John Deng, Vimicro's chairman and CEO, said, 'We are pleased to form this strategic alliance with the State Grid Hunan Electric Power Corporation, which is a testament of the adoption of the SVAC national video surveillance technology standard by China's electric power industry.
"It's allowed firms such as ours who deal with cutting-edge surveillance technology and video analytics to gain a good loyal customer base in Macau," Graham said.
For the United States, the author opines that the probable abuser of the public trust thinks misuse of surveillance technology is not the federal government but rather state governments and private contractors.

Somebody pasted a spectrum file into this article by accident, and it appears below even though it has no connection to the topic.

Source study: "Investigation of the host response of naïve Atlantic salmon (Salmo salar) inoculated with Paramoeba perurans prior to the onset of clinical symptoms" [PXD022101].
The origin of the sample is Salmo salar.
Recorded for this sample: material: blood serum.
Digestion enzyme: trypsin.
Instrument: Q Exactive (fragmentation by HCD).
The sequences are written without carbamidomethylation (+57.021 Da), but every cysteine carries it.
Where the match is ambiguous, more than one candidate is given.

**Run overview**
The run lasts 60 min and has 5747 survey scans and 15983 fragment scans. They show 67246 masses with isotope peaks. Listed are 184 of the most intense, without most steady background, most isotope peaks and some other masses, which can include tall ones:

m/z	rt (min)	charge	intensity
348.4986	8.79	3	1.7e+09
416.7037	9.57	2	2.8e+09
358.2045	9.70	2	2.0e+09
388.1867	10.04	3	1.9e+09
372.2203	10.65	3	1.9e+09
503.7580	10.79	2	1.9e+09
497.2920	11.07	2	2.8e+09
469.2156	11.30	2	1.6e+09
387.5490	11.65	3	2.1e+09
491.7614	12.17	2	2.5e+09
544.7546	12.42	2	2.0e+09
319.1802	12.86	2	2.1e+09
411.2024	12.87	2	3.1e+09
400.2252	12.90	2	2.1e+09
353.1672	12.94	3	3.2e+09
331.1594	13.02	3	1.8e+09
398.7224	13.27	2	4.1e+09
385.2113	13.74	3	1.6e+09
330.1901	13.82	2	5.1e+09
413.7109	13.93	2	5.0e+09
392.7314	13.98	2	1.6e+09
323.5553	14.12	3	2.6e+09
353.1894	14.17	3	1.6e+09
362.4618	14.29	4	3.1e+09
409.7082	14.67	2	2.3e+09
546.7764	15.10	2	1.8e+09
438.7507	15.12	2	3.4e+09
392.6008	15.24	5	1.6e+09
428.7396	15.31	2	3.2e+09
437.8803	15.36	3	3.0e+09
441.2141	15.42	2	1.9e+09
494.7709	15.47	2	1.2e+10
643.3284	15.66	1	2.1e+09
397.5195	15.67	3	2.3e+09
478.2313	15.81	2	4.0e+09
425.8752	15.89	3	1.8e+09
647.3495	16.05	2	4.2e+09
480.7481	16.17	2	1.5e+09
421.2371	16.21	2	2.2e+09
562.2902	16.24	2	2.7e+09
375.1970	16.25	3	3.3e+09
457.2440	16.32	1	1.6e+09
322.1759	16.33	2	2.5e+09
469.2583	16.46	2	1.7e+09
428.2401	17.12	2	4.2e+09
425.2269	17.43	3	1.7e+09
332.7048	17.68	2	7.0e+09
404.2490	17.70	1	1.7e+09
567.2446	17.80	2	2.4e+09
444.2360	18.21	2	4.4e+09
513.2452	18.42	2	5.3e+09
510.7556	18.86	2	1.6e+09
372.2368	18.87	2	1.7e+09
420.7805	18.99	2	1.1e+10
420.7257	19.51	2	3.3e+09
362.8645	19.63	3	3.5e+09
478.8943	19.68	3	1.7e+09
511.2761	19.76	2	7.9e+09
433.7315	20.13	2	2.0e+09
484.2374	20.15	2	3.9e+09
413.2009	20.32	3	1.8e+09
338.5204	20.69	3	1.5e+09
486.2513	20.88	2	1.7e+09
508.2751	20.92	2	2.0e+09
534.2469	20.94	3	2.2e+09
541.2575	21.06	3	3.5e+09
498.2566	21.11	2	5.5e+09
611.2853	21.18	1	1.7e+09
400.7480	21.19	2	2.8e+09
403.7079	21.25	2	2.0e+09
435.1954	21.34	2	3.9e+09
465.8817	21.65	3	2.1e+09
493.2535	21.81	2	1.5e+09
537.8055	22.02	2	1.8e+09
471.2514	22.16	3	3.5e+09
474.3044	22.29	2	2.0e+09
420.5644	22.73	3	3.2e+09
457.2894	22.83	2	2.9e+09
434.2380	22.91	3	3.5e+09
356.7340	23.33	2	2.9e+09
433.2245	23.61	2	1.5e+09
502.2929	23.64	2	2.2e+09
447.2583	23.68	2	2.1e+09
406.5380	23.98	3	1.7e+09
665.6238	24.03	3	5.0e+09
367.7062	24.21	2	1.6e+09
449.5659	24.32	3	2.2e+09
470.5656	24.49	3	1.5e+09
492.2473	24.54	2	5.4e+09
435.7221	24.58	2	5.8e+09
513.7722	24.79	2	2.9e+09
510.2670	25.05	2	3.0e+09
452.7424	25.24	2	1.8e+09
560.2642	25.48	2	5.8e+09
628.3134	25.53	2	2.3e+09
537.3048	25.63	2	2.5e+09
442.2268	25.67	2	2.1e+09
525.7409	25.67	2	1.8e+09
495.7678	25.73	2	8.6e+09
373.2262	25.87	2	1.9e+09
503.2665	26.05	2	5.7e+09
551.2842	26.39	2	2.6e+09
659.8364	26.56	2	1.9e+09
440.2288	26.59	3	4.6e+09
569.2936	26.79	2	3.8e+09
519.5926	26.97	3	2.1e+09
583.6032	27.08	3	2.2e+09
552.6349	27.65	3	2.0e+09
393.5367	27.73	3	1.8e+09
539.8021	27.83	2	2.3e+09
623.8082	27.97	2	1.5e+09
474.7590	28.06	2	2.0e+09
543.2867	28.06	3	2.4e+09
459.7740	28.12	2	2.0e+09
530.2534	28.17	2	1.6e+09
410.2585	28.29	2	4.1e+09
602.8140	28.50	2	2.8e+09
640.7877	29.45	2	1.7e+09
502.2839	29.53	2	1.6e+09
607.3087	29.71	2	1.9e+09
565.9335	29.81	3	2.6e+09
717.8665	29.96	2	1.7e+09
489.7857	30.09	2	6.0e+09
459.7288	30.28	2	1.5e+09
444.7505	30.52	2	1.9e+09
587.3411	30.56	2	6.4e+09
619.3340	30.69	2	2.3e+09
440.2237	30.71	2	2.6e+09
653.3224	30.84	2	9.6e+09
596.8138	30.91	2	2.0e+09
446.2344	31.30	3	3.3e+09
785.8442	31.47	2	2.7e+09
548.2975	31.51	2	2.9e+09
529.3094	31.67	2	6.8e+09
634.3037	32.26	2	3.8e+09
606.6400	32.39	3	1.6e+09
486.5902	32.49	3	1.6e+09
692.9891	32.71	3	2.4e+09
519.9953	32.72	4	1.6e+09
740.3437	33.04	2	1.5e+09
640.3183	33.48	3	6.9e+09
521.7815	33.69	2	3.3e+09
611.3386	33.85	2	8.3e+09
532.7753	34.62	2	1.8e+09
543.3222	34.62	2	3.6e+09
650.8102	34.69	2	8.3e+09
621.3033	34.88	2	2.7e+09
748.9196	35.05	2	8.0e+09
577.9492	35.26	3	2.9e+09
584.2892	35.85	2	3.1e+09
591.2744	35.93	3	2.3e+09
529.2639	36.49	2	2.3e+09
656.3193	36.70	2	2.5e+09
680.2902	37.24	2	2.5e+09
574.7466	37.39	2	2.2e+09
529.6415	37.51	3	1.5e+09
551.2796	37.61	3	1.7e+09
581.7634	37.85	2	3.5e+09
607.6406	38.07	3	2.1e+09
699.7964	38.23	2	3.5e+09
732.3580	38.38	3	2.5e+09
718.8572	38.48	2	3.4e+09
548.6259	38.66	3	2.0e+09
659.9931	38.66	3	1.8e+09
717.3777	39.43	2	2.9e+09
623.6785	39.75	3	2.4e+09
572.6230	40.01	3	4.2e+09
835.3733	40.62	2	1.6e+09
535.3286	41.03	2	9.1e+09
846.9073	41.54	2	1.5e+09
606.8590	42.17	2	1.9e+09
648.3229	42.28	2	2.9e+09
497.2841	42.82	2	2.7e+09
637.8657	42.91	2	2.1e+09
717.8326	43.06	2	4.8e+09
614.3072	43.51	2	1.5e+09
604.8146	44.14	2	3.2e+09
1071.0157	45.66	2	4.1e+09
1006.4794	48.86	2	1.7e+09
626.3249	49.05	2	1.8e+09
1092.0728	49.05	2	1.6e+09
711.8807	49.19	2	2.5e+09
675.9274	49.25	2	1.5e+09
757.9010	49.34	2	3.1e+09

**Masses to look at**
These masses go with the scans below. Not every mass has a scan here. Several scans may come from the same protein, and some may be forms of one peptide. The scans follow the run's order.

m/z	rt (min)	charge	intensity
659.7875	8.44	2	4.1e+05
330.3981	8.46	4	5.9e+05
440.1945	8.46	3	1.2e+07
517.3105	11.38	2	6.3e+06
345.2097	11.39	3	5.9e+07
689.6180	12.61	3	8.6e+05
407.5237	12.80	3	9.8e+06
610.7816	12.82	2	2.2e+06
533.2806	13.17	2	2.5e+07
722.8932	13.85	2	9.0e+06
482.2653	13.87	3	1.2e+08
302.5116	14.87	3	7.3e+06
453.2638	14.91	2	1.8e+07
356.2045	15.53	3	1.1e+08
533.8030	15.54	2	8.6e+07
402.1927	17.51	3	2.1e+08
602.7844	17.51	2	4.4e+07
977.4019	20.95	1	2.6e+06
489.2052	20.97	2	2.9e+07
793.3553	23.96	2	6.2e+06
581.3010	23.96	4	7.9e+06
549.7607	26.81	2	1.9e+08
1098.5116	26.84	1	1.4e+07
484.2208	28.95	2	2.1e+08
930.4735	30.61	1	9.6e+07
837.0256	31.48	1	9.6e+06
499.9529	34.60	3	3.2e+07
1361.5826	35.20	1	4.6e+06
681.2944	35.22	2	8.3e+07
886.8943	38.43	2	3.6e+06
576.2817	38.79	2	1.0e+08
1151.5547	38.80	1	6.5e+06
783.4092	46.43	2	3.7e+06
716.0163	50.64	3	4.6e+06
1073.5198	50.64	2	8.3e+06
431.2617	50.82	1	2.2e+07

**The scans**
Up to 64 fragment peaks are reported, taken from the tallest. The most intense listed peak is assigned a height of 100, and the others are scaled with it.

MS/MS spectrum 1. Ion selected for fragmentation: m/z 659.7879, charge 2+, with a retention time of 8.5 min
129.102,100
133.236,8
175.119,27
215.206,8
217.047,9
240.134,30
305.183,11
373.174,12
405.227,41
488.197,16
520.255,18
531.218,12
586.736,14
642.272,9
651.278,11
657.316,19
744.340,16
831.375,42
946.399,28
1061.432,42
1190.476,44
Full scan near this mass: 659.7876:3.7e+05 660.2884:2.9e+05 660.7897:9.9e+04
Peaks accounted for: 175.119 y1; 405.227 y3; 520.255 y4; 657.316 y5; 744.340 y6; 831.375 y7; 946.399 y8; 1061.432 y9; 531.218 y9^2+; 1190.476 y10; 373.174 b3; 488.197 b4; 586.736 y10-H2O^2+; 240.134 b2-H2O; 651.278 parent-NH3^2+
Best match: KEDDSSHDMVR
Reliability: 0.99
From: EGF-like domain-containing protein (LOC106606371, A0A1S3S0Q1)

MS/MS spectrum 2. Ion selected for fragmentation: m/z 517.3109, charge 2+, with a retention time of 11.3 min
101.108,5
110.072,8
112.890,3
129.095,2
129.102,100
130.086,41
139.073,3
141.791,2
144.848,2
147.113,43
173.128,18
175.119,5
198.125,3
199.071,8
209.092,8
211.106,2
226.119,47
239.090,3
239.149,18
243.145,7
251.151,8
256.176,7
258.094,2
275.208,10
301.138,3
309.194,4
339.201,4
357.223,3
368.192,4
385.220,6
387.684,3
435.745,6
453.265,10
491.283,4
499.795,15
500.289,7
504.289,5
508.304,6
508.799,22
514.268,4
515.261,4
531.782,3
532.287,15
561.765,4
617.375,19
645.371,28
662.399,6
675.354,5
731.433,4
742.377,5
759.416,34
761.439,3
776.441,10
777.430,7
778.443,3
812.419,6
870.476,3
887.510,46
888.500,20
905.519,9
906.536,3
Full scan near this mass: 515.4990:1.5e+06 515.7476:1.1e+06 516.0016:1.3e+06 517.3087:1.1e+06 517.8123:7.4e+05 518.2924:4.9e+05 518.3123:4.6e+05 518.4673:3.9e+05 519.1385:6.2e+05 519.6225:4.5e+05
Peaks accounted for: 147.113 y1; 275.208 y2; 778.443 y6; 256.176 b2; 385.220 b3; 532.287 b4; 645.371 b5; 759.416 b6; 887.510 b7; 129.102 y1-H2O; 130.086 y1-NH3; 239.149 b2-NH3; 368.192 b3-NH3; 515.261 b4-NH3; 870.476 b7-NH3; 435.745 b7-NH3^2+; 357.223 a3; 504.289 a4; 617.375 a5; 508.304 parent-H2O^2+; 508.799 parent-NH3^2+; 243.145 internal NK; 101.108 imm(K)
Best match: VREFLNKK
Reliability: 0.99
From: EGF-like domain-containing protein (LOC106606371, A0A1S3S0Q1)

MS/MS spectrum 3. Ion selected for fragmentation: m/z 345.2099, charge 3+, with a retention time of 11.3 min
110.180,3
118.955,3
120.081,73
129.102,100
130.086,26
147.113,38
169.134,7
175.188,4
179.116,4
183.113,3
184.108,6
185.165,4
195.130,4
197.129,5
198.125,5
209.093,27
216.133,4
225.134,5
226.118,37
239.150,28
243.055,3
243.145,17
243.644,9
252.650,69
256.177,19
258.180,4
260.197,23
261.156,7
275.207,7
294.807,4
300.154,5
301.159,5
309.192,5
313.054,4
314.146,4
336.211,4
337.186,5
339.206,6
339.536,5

Strasbourg: The Council of Europe has proposed introducing export controls of surveillance technology to protect citizens from abusive online snooping after a whistleblower revealed a US spy programme that sparked a fierce debate on privacy.
After an overview, they focus on forms of surveillance technology and strategy: video-surveillance, border searches of electronic devices, wiretapping and other legally questionable backdoors, GPS monitoring and location tracking, and a final section on privacy on the internet.
The award specifically mentions Motorola's city surveillance technology in and around the city of Chicago.
From its base in Norway, Indra Navia supplies communication, navigation, and surveillance technology to airports and air traffic control organizations.
When it comes to digital surveillance technology, grocers today have more options than ever before.